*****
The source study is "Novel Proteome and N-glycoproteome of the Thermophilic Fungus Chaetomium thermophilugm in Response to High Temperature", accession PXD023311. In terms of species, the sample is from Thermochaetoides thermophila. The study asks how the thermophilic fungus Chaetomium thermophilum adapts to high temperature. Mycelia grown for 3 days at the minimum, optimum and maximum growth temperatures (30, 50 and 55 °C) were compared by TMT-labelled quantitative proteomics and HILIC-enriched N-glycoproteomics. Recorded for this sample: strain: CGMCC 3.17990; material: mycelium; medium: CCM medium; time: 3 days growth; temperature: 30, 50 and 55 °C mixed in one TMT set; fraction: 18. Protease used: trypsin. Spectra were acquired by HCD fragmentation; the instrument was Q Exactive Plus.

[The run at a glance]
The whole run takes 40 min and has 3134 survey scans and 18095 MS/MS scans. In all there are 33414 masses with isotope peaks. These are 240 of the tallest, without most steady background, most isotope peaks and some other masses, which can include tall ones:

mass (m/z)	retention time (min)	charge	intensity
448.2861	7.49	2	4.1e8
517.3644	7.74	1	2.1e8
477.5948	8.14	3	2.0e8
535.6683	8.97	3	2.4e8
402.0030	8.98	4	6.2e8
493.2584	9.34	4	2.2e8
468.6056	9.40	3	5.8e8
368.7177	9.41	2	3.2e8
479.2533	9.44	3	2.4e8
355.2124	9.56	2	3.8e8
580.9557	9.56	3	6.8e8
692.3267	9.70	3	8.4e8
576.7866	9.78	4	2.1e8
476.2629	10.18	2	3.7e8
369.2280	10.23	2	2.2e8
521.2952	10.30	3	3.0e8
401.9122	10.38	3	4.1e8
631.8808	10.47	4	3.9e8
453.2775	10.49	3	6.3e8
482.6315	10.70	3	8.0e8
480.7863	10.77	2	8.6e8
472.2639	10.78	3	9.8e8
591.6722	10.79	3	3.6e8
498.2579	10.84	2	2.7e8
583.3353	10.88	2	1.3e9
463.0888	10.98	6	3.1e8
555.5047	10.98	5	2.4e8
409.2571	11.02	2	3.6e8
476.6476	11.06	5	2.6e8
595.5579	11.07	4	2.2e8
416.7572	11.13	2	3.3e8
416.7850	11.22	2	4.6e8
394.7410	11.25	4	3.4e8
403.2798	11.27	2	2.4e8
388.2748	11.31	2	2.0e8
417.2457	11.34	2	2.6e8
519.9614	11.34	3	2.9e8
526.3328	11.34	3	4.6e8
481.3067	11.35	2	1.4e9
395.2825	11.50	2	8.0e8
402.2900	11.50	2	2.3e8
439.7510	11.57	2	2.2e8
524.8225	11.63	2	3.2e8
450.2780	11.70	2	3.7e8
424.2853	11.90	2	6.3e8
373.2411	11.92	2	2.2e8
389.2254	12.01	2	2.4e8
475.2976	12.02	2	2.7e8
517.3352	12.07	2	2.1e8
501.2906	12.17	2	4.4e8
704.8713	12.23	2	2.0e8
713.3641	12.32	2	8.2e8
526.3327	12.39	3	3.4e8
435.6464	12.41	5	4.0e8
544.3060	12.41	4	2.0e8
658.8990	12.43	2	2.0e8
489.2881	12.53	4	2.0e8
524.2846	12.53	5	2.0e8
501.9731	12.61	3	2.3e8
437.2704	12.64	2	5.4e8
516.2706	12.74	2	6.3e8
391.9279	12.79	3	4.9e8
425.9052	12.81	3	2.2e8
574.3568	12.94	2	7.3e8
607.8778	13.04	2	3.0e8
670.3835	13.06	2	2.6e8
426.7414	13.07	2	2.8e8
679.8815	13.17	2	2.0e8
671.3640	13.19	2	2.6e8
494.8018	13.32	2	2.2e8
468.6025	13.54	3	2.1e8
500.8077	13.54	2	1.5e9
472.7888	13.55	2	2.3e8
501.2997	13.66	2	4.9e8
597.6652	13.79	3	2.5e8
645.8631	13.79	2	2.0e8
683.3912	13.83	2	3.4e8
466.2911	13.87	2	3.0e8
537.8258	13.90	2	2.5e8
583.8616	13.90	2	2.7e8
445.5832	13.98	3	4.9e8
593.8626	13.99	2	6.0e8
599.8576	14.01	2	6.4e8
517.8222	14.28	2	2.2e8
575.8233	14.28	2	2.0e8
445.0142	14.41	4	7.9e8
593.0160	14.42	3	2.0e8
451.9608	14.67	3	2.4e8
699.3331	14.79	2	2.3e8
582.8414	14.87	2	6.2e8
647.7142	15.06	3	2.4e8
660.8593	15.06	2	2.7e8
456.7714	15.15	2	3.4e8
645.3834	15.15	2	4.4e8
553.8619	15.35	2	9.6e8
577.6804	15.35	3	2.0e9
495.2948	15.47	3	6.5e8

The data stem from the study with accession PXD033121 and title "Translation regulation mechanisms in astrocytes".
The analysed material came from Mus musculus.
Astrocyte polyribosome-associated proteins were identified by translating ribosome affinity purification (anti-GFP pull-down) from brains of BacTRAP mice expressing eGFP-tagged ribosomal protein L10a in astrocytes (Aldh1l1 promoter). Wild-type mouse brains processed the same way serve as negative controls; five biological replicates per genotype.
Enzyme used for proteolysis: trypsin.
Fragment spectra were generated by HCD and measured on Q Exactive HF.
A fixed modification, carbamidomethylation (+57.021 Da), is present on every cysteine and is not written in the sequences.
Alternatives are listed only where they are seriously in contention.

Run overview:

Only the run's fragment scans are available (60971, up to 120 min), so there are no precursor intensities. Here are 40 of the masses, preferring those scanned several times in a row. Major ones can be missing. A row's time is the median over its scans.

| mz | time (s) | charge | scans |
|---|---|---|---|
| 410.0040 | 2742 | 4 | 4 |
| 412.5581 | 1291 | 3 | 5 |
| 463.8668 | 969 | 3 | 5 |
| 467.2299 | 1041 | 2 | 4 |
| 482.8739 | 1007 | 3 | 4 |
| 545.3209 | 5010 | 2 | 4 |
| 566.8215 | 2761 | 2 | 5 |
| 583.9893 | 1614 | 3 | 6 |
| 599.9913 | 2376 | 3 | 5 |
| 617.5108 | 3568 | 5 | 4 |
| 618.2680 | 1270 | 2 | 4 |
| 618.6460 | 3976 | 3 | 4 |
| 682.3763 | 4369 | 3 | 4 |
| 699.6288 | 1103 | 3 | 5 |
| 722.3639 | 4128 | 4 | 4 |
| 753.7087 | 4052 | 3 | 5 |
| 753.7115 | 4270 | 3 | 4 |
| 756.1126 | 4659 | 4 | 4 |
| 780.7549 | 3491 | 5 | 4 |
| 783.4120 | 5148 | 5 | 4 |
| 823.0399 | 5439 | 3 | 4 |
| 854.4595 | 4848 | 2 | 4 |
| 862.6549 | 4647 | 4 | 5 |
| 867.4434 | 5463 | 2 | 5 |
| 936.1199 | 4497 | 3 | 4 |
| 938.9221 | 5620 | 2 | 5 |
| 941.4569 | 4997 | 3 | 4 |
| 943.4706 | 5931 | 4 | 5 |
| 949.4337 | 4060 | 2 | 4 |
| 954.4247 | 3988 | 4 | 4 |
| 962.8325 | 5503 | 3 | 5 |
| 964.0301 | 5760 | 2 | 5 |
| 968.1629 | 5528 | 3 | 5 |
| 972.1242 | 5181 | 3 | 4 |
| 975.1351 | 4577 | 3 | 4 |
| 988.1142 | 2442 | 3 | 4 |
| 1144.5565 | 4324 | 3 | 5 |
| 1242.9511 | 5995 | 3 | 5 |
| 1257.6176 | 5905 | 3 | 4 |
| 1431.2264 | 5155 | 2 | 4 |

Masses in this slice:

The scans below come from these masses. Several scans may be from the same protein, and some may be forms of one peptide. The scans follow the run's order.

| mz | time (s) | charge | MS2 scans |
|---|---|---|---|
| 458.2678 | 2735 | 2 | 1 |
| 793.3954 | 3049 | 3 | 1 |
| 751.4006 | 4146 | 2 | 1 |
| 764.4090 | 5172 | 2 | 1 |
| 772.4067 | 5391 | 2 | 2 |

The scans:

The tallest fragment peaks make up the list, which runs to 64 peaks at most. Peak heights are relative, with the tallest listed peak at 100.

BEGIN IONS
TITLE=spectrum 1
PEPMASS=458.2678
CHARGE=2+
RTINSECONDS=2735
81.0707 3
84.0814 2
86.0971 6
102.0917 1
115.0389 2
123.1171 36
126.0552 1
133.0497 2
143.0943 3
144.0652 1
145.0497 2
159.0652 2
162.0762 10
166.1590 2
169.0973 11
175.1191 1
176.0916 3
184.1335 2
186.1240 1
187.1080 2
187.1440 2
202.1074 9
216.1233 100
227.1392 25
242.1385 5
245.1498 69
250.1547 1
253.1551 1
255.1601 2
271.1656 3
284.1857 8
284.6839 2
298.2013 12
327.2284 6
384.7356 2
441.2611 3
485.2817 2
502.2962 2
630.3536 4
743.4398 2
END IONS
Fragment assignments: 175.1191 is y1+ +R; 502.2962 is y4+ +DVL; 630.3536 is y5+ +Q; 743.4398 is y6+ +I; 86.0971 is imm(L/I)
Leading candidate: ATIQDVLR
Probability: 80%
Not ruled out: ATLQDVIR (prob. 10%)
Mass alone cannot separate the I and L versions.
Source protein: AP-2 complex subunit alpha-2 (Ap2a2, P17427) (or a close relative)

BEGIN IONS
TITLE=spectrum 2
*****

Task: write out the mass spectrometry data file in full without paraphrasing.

The source study is "Novel Proteome and N-glycoproteome of the Thermophilic Fungus Chaetomium thermophilugm in Response to High Temperature", accession PXD023311. In terms of species, the sample is from Thermochaetoides thermophila. The study asks how the thermophilic fungus Chaetomium thermophilum adapts to high temperature. Mycelia grown for 3 days at the minimum, optimum and maximum growth temperatures (30, 50 and 55 °C) were compared by TMT-labelled quantitative proteomics and HILIC-enriched N-glycoproteomics. Recorded for this sample: strain: CGMCC 3.17990; material: mycelium; medium: CCM medium; time: 3 days growth; temperature: 30, 50 and 55 °C mixed in one TMT set; fraction: 18. Protease used: trypsin. Spectra were acquired by HCD fragmentation; the instrument was Q Exactive Plus.

[The run at a glance]
The whole run takes 40 min and has 3134 survey scans and 18095 MS/MS scans. In all there are 33414 masses with isotope peaks. These are 240 of the tallest, without most steady background, most isotope peaks and some other masses, which can include tall ones:

mass (m/z)	retention time (min)	charge	intensity
448.2861	7.49	2	4.1e8
517.3644	7.74	1	2.1e8
477.5948	8.14	3	2.0e8
535.6683	8.97	3	2.4e8
402.0030	8.98	4	6.2e8
493.2584	9.34	4	2.2e8
468.6056	9.40	3	5.8e8
368.7177	9.41	2	3.2e8
479.2533	9.44	3	2.4e8
355.2124	9.56	2	3.8e8
580.9557	9.56	3	6.8e8
692.3267	9.70	3	8.4e8
576.7866	9.78	4	2.1e8
476.2629	10.18	2	3.7e8
369.2280	10.23	2	2.2e8
521.2952	10.30	3	3.0e8
401.9122	10.38	3	4.1e8
631.8808	10.47	4	3.9e8
453.2775	10.49	3	6.3e8
482.6315	10.70	3	8.0e8
480.7863	10.77	2	8.6e8
472.2639	10.78	3	9.8e8
591.6722	10.79	3	3.6e8
498.2579	10.84	2	2.7e8
583.3353	10.88	2	1.3e9
463.0888	10.98	6	3.1e8
555.5047	10.98	5	2.4e8
409.2571	11.02	2	3.6e8
476.6476	11.06	5	2.6e8
595.5579	11.07	4	2.2e8
416.7572	11.13	2	3.3e8
416.7850	11.22	2	4.6e8
394.7410	11.25	4	3.4e8
403.2798	11.27	2	2.4e8
388.2748	11.31	2	2.0e8
417.2457	11.34	2	2.6e8
519.9614	11.34	3	2.9e8
526.3328	11.34	3	4.6e8
481.3067	11.35	2	1.4e9
395.2825	11.50	2	8.0e8
402.2900	11.50	2	2.3e8
439.7510	11.57	2	2.2e8
524.8225	11.63	2	3.2e8
450.2780	11.70	2	3.7e8
424.2853	11.90	2	6.3e8
373.2411	11.92	2	2.2e8
389.2254	12.01	2	2.4e8
475.2976	12.02	2	2.7e8
517.3352	12.07	2	2.1e8
501.2906	12.17	2	4.4e8
704.8713	12.23	2	2.0e8
713.3641	12.32	2	8.2e8
526.3327	12.39	3	3.4e8
435.6464	12.41	5	4.0e8
544.3060	12.41	4	2.0e8
658.8990	12.43	2	2.0e8
489.2881	12.53	4	2.0e8
524.2846	12.53	5	2.0e8
501.9731	12.61	3	2.3e8
437.2704	12.64	2	5.4e8
516.2706	12.74	2	6.3e8
391.9279	12.79	3	4.9e8
425.9052	12.81	3	2.2e8
574.3568	12.94	2	7.3e8
607.8778	13.04	2	3.0e8
670.3835	13.06	2	2.6e8
426.7414	13.07	2	2.8e8
679.8815	13.17	2	2.0e8
671.3640	13.19	2	2.6e8
494.8018	13.32	2	2.2e8
468.6025	13.54	3	2.1e8
500.8077	13.54	2	1.5e9
472.7888	13.55	2	2.3e8
501.2997	13.66	2	4.9e8
597.6652	13.79	3	2.5e8
645.8631	13.79	2	2.0e8
683.3912	13.83	2	3.4e8
466.2911	13.87	2	3.0e8
537.8258	13.90	2	2.5e8
583.8616	13.90	2	2.7e8
445.5832	13.98	3	4.9e8
593.8626	13.99	2	6.0e8
599.8576	14.01	2	6.4e8
517.8222	14.28	2	2.2e8
575.8233	14.28	2	2.0e8
445.0142	14.41	4	7.9e8
593.0160	14.42	3	2.0e8
451.9608	14.67	3	2.4e8
699.3331	14.79	2	2.3e8
582.8414	14.87	2	6.2e8
647.7142	15.06	3	2.4e8
660.8593	15.06	2	2.7e8
456.7714	15.15	2	3.4e8
645.3834	15.15	2	4.4e8
553.8619	15.35	2	9.6e8
577.6804	15.35	3	2.0e9
495.2948	15.47	3	6.5e8

The data stem from the study with accession PXD033121 and title "Translation regulation mechanisms in astrocytes".
The analysed material came from Mus musculus.
Astrocyte polyribosome-associated proteins were identified by translating ribosome affinity purification (anti-GFP pull-down) from brains of BacTRAP mice expressing eGFP-tagged ribosomal protein L10a in astrocytes (Aldh1l1 promoter). Wild-type mouse brains processed the same way serve as negative controls; five biological replicates per genotype.
Enzyme used for proteolysis: trypsin.
Fragment spectra were generated by HCD and measured on Q Exactive HF.
A fixed modification, carbamidomethylation (+57.021 Da), is present on every cysteine and is not written in the sequences.
Alternatives are listed only where they are seriously in contention.

Run overview:

Only the run's fragment scans are available (60971, up to 120 min), so there are no precursor intensities. Here are 40 of the masses, preferring those scanned several times in a row. Major ones can be missing. A row's time is the median over its scans.

| mz | time (s) | charge | scans |
|---|---|---|---|
| 410.0040 | 2742 | 4 | 4 |
| 412.5581 | 1291 | 3 | 5 |
| 463.8668 | 969 | 3 | 5 |
| 467.2299 | 1041 | 2 | 4 |
| 482.8739 | 1007 | 3 | 4 |
| 545.3209 | 5010 | 2 | 4 |
| 566.8215 | 2761 | 2 | 5 |
| 583.9893 | 1614 | 3 | 6 |
| 599.9913 | 2376 | 3 | 5 |
| 617.5108 | 3568 | 5 | 4 |
| 618.2680 | 1270 | 2 | 4 |
| 618.6460 | 3976 | 3 | 4 |
| 682.3763 | 4369 | 3 | 4 |
| 699.6288 | 1103 | 3 | 5 |
| 722.3639 | 4128 | 4 | 4 |
| 753.7087 | 4052 | 3 | 5 |
| 753.7115 | 4270 | 3 | 4 |
| 756.1126 | 4659 | 4 | 4 |
| 780.7549 | 3491 | 5 | 4 |
| 783.4120 | 5148 | 5 | 4 |
| 823.0399 | 5439 | 3 | 4 |
| 854.4595 | 4848 | 2 | 4 |
| 862.6549 | 4647 | 4 | 5 |
| 867.4434 | 5463 | 2 | 5 |
| 936.1199 | 4497 | 3 | 4 |
| 938.9221 | 5620 | 2 | 5 |
| 941.4569 | 4997 | 3 | 4 |
| 943.4706 | 5931 | 4 | 5 |
| 949.4337 | 4060 | 2 | 4 |
| 954.4247 | 3988 | 4 | 4 |
| 962.8325 | 5503 | 3 | 5 |
| 964.0301 | 5760 | 2 | 5 |
| 968.1629 | 5528 | 3 | 5 |
| 972.1242 | 5181 | 3 | 4 |
| 975.1351 | 4577 | 3 | 4 |
| 988.1142 | 2442 | 3 | 4 |
| 1144.5565 | 4324 | 3 | 5 |
| 1242.9511 | 5995 | 3 | 5 |
| 1257.6176 | 5905 | 3 | 4 |
| 1431.2264 | 5155 | 2 | 4 |

Masses in this slice:

The scans below come from these masses. Several scans may be from the same protein, and some may be forms of one peptide. The scans follow the run's order.

| mz | time (s) | charge | MS2 scans |
|---|---|---|---|
| 458.2678 | 2735 | 2 | 1 |
| 793.3954 | 3049 | 3 | 1 |
| 751.4006 | 4146 | 2 | 1 |
| 764.4090 | 5172 | 2 | 1 |
| 772.4067 | 5391 | 2 | 2 |

The scans:

The tallest fragment peaks make up the list, which runs to 64 peaks at most. Peak heights are relative, with the tallest listed peak at 100.

BEGIN IONS
TITLE=spectrum 1
PEPMASS=458.2678
CHARGE=2+
RTINSECONDS=2735
81.0707 3
84.0814 2
86.0971 6
102.0917 1
115.0389 2
123.1171 36
126.0552 1
133.0497 2
143.0943 3
144.0652 1
145.0497 2
159.0652 2
162.0762 10
166.1590 2
169.0973 11
175.1191 1
176.0916 3
184.1335 2
186.1240 1
187.1080 2
187.1440 2
202.1074 9
216.1233 100
227.1392 25
242.1385 5
245.1498 69
250.1547 1
253.1551 1
255.1601 2
271.1656 3
284.1857 8
284.6839 2
298.2013 12
327.2284 6
384.7356 2
441.2611 3
485.2817 2
502.2962 2
630.3536 4
743.4398 2
END IONS
Fragment assignments: 175.1191 is y1+ +R; 502.2962 is y4+ +DVL; 630.3536 is y5+ +Q; 743.4398 is y6+ +I; 86.0971 is imm(L/I)
Leading candidate: ATIQDVLR
Probability: 80%
Not ruled out: ATLQDVIR (prob. 10%)
Mass alone cannot separate the I and L versions.
Source protein: AP-2 complex subunit alpha-2 (Ap2a2, P17427) (or a close relative)

BEGIN IONS
TITLE=spectrum 2